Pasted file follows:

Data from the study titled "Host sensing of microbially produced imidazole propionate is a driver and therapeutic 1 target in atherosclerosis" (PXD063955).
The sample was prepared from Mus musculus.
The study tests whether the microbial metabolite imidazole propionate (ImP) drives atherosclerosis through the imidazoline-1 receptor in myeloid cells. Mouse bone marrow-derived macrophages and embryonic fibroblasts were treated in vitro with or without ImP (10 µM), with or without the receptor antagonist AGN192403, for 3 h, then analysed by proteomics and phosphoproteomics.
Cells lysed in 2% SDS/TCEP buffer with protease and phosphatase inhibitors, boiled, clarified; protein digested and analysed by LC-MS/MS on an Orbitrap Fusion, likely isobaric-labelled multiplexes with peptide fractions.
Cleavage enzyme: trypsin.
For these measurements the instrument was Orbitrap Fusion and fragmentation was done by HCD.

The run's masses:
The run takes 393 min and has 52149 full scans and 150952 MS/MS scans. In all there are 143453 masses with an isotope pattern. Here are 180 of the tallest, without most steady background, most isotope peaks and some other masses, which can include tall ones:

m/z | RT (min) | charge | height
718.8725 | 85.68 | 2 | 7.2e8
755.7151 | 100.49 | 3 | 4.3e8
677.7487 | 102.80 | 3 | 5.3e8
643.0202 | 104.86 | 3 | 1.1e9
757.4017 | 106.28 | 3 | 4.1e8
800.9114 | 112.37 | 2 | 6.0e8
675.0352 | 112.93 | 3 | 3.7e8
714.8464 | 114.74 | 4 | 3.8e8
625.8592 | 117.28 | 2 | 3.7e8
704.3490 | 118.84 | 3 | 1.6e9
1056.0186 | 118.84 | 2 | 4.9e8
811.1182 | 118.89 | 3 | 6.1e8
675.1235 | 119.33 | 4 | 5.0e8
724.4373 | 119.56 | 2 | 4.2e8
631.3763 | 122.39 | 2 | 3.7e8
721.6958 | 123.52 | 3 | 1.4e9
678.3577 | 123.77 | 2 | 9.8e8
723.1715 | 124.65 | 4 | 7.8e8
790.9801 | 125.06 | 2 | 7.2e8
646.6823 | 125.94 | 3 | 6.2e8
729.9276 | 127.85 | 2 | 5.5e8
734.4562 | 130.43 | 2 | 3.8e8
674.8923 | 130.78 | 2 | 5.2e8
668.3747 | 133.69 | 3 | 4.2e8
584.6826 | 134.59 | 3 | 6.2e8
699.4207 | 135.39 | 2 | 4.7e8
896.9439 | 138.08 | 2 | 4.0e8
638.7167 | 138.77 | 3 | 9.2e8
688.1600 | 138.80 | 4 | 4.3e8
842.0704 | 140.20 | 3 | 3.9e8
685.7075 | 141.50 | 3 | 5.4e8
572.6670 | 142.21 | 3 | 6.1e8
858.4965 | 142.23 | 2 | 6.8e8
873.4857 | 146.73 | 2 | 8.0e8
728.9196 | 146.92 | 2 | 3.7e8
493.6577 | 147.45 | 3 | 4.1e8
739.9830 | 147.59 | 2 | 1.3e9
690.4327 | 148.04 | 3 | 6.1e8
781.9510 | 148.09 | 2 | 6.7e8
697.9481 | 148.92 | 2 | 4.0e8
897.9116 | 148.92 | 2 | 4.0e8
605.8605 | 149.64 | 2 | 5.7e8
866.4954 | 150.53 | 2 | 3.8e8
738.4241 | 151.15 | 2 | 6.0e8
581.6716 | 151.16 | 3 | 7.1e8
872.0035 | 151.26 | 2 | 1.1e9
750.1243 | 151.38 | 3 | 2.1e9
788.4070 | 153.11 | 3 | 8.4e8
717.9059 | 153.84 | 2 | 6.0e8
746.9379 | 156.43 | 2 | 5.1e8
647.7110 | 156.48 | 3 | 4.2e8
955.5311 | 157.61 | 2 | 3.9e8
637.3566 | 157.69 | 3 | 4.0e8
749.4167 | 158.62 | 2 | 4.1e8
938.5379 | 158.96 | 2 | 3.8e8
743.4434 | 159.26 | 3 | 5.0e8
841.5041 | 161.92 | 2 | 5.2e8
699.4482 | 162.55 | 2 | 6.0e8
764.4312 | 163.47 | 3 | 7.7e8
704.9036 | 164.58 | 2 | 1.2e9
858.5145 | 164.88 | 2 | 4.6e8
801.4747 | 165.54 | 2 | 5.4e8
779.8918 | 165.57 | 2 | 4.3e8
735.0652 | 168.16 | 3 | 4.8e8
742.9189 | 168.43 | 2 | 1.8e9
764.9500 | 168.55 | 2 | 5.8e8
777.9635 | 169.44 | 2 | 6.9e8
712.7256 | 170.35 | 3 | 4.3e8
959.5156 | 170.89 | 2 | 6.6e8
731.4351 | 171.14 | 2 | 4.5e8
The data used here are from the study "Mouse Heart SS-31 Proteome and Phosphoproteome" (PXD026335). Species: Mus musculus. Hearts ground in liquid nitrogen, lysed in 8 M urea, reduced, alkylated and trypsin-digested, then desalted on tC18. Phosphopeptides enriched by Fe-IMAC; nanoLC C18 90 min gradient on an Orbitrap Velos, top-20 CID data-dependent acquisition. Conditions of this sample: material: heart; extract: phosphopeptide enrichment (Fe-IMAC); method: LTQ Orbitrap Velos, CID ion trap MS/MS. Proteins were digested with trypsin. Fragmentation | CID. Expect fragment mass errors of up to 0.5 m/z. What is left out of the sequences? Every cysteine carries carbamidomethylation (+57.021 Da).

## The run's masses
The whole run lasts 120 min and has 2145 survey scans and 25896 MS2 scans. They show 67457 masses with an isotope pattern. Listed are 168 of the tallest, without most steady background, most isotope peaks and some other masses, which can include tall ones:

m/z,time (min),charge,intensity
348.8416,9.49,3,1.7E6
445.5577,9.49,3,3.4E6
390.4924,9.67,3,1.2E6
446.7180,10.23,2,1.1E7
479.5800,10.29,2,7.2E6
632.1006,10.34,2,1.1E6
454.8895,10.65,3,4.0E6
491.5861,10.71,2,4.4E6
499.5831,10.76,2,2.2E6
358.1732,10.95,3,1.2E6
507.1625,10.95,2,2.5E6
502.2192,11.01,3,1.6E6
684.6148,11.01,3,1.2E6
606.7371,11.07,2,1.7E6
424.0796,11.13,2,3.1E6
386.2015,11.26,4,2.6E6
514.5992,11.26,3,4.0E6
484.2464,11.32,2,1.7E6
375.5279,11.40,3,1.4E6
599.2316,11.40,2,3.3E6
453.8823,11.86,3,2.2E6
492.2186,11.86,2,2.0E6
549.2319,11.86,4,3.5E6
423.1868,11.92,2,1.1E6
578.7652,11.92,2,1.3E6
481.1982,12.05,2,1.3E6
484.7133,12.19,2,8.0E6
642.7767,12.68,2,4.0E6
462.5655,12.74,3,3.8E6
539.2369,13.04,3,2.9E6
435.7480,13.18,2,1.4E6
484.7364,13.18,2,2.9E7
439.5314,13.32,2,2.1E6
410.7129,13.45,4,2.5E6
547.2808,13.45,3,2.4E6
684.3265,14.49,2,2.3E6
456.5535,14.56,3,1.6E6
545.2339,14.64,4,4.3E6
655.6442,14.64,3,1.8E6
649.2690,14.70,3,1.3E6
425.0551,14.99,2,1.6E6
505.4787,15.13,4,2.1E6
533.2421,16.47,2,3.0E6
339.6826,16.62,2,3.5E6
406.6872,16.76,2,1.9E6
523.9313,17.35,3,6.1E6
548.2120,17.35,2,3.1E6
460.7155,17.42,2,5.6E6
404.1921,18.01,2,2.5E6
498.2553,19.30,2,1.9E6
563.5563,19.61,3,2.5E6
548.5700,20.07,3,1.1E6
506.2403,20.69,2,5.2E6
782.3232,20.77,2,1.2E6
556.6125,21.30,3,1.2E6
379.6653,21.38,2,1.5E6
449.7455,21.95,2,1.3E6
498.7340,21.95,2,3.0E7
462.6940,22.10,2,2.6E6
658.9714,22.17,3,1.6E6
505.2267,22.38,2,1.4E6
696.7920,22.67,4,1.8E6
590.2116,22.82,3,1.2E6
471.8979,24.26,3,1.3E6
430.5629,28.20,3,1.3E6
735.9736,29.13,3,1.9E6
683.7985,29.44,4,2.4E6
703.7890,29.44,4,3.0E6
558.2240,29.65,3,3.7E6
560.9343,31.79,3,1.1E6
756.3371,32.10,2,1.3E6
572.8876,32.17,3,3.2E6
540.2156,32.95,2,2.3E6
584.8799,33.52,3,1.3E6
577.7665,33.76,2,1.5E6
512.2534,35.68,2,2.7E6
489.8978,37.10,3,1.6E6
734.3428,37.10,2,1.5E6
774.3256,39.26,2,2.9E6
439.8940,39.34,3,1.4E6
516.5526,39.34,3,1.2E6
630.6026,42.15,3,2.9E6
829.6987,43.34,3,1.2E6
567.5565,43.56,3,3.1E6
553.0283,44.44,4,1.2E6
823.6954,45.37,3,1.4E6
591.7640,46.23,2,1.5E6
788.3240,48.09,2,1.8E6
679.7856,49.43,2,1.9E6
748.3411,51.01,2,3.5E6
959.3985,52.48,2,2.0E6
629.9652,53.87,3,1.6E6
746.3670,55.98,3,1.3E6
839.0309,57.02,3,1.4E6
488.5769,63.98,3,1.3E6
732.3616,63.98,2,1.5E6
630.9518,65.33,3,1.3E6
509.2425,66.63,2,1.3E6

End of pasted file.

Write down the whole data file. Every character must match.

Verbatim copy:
Data from the study titled "Host sensing of microbially produced imidazole propionate is a driver and therapeutic 1 target in atherosclerosis" (PXD063955).
The sample was prepared from Mus musculus.
The study tests whether the microbial metabolite imidazole propionate (ImP) drives atherosclerosis through the imidazoline-1 receptor in myeloid cells. Mouse bone marrow-derived macrophages and embryonic fibroblasts were treated in vitro with or without ImP (10 µM), with or without the receptor antagonist AGN192403, for 3 h, then analysed by proteomics and phosphoproteomics.
Cells lysed in 2% SDS/TCEP buffer with protease and phosphatase inhibitors, boiled, clarified; protein digested and analysed by LC-MS/MS on an Orbitrap Fusion, likely isobaric-labelled multiplexes with peptide fractions.
Cleavage enzyme: trypsin.
For these measurements the instrument was Orbitrap Fusion and fragmentation was done by HCD.

The run's masses:
The run takes 393 min and has 52149 full scans and 150952 MS/MS scans. In all there are 143453 masses with an isotope pattern. Here are 180 of the tallest, without most steady background, most isotope peaks and some other masses, which can include tall ones:

m/z | RT (min) | charge | height
718.8725 | 85.68 | 2 | 7.2e8
755.7151 | 100.49 | 3 | 4.3e8
677.7487 | 102.80 | 3 | 5.3e8
643.0202 | 104.86 | 3 | 1.1e9
757.4017 | 106.28 | 3 | 4.1e8
800.9114 | 112.37 | 2 | 6.0e8
675.0352 | 112.93 | 3 | 3.7e8
714.8464 | 114.74 | 4 | 3.8e8
625.8592 | 117.28 | 2 | 3.7e8
704.3490 | 118.84 | 3 | 1.6e9
1056.0186 | 118.84 | 2 | 4.9e8
811.1182 | 118.89 | 3 | 6.1e8
675.1235 | 119.33 | 4 | 5.0e8
724.4373 | 119.56 | 2 | 4.2e8
631.3763 | 122.39 | 2 | 3.7e8
721.6958 | 123.52 | 3 | 1.4e9
678.3577 | 123.77 | 2 | 9.8e8
723.1715 | 124.65 | 4 | 7.8e8
790.9801 | 125.06 | 2 | 7.2e8
646.6823 | 125.94 | 3 | 6.2e8
729.9276 | 127.85 | 2 | 5.5e8
734.4562 | 130.43 | 2 | 3.8e8
674.8923 | 130.78 | 2 | 5.2e8
668.3747 | 133.69 | 3 | 4.2e8
584.6826 | 134.59 | 3 | 6.2e8
699.4207 | 135.39 | 2 | 4.7e8
896.9439 | 138.08 | 2 | 4.0e8
638.7167 | 138.77 | 3 | 9.2e8
688.1600 | 138.80 | 4 | 4.3e8
842.0704 | 140.20 | 3 | 3.9e8
685.7075 | 141.50 | 3 | 5.4e8
572.6670 | 142.21 | 3 | 6.1e8
858.4965 | 142.23 | 2 | 6.8e8
873.4857 | 146.73 | 2 | 8.0e8
728.9196 | 146.92 | 2 | 3.7e8
493.6577 | 147.45 | 3 | 4.1e8
739.9830 | 147.59 | 2 | 1.3e9
690.4327 | 148.04 | 3 | 6.1e8
781.9510 | 148.09 | 2 | 6.7e8
697.9481 | 148.92 | 2 | 4.0e8
897.9116 | 148.92 | 2 | 4.0e8
605.8605 | 149.64 | 2 | 5.7e8
866.4954 | 150.53 | 2 | 3.8e8
738.4241 | 151.15 | 2 | 6.0e8
581.6716 | 151.16 | 3 | 7.1e8
872.0035 | 151.26 | 2 | 1.1e9
750.1243 | 151.38 | 3 | 2.1e9
788.4070 | 153.11 | 3 | 8.4e8
717.9059 | 153.84 | 2 | 6.0e8
746.9379 | 156.43 | 2 | 5.1e8
647.7110 | 156.48 | 3 | 4.2e8
955.5311 | 157.61 | 2 | 3.9e8
637.3566 | 157.69 | 3 | 4.0e8
749.4167 | 158.62 | 2 | 4.1e8
938.5379 | 158.96 | 2 | 3.8e8
743.4434 | 159.26 | 3 | 5.0e8
841.5041 | 161.92 | 2 | 5.2e8
699.4482 | 162.55 | 2 | 6.0e8
764.4312 | 163.47 | 3 | 7.7e8
704.9036 | 164.58 | 2 | 1.2e9
858.5145 | 164.88 | 2 | 4.6e8
801.4747 | 165.54 | 2 | 5.4e8
779.8918 | 165.57 | 2 | 4.3e8
735.0652 | 168.16 | 3 | 4.8e8
742.9189 | 168.43 | 2 | 1.8e9
764.9500 | 168.55 | 2 | 5.8e8
777.9635 | 169.44 | 2 | 6.9e8
712.7256 | 170.35 | 3 | 4.3e8
959.5156 | 170.89 | 2 | 6.6e8
731.4351 | 171.14 | 2 | 4.5e8
The data used here are from the study "Mouse Heart SS-31 Proteome and Phosphoproteome" (PXD026335). Species: Mus musculus. Hearts ground in liquid nitrogen, lysed in 8 M urea, reduced, alkylated and trypsin-digested, then desalted on tC18. Phosphopeptides enriched by Fe-IMAC; nanoLC C18 90 min gradient on an Orbitrap Velos, top-20 CID data-dependent acquisition. Conditions of this sample: material: heart; extract: phosphopeptide enrichment (Fe-IMAC); method: LTQ Orbitrap Velos, CID ion trap MS/MS. Proteins were digested with trypsin. Fragmentation | CID. Expect fragment mass errors of up to 0.5 m/z. What is left out of the sequences? Every cysteine carries carbamidomethylation (+57.021 Da).

## The run's masses
The whole run lasts 120 min and has 2145 survey scans and 25896 MS2 scans. They show 67457 masses with an isotope pattern. Listed are 168 of the tallest, without most steady background, most isotope peaks and some other masses, which can include tall ones:

m/z,time (min),charge,intensity
348.8416,9.49,3,1.7E6
445.5577,9.49,3,3.4E6
390.4924,9.67,3,1.2E6
446.7180,10.23,2,1.1E7
479.5800,10.29,2,7.2E6
632.1006,10.34,2,1.1E6
454.8895,10.65,3,4.0E6
491.5861,10.71,2,4.4E6
499.5831,10.76,2,2.2E6
358.1732,10.95,3,1.2E6
507.1625,10.95,2,2.5E6
502.2192,11.01,3,1.6E6
684.6148,11.01,3,1.2E6
606.7371,11.07,2,1.7E6
424.0796,11.13,2,3.1E6
386.2015,11.26,4,2.6E6
514.5992,11.26,3,4.0E6
484.2464,11.32,2,1.7E6
375.5279,11.40,3,1.4E6
599.2316,11.40,2,3.3E6
453.8823,11.86,3,2.2E6
492.2186,11.86,2,2.0E6
549.2319,11.86,4,3.5E6
423.1868,11.92,2,1.1E6
578.7652,11.92,2,1.3E6
481.1982,12.05,2,1.3E6
484.7133,12.19,2,8.0E6
642.7767,12.68,2,4.0E6
462.5655,12.74,3,3.8E6
539.2369,13.04,3,2.9E6
435.7480,13.18,2,1.4E6
484.7364,13.18,2,2.9E7
439.5314,13.32,2,2.1E6
410.7129,13.45,4,2.5E6
547.2808,13.45,3,2.4E6
684.3265,14.49,2,2.3E6
456.5535,14.56,3,1.6E6
545.2339,14.64,4,4.3E6
655.6442,14.64,3,1.8E6
649.2690,14.70,3,1.3E6
425.0551,14.99,2,1.6E6
505.4787,15.13,4,2.1E6
533.2421,16.47,2,3.0E6
339.6826,16.62,2,3.5E6
406.6872,16.76,2,1.9E6
523.9313,17.35,3,6.1E6
548.2120,17.35,2,3.1E6
460.7155,17.42,2,5.6E6
404.1921,18.01,2,2.5E6
498.2553,19.30,2,1.9E6
563.5563,19.61,3,2.5E6
548.5700,20.07,3,1.1E6
506.2403,20.69,2,5.2E6
782.3232,20.77,2,1.2E6
556.6125,21.30,3,1.2E6
379.6653,21.38,2,1.5E6
449.7455,21.95,2,1.3E6
498.7340,21.95,2,3.0E7
462.6940,22.10,2,2.6E6
658.9714,22.17,3,1.6E6
505.2267,22.38,2,1.4E6
696.7920,22.67,4,1.8E6
590.2116,22.82,3,1.2E6
471.8979,24.26,3,1.3E6
430.5629,28.20,3,1.3E6
735.9736,29.13,3,1.9E6
683.7985,29.44,4,2.4E6
703.7890,29.44,4,3.0E6
558.2240,29.65,3,3.7E6
560.9343,31.79,3,1.1E6
756.3371,32.10,2,1.3E6
572.8876,32.17,3,3.2E6
540.2156,32.95,2,2.3E6
584.8799,33.52,3,1.3E6
577.7665,33.76,2,1.5E6
512.2534,35.68,2,2.7E6
489.8978,37.10,3,1.6E6
734.3428,37.10,2,1.5E6
774.3256,39.26,2,2.9E6
439.8940,39.34,3,1.4E6
516.5526,39.34,3,1.2E6
630.6026,42.15,3,2.9E6
829.6987,43.34,3,1.2E6
567.5565,43.56,3,3.1E6
553.0283,44.44,4,1.2E6
823.6954,45.37,3,1.4E6
591.7640,46.23,2,1.5E6
788.3240,48.09,2,1.8E6
679.7856,49.43,2,1.9E6
748.3411,51.01,2,3.5E6
959.3985,52.48,2,2.0E6
629.9652,53.87,3,1.6E6
746.3670,55.98,3,1.3E6
839.0309,57.02,3,1.4E6
488.5769,63.98,3,1.3E6
732.3616,63.98,2,1.5E6
630.9518,65.33,3,1.3E6
509.2425,66.63,2,1.3E6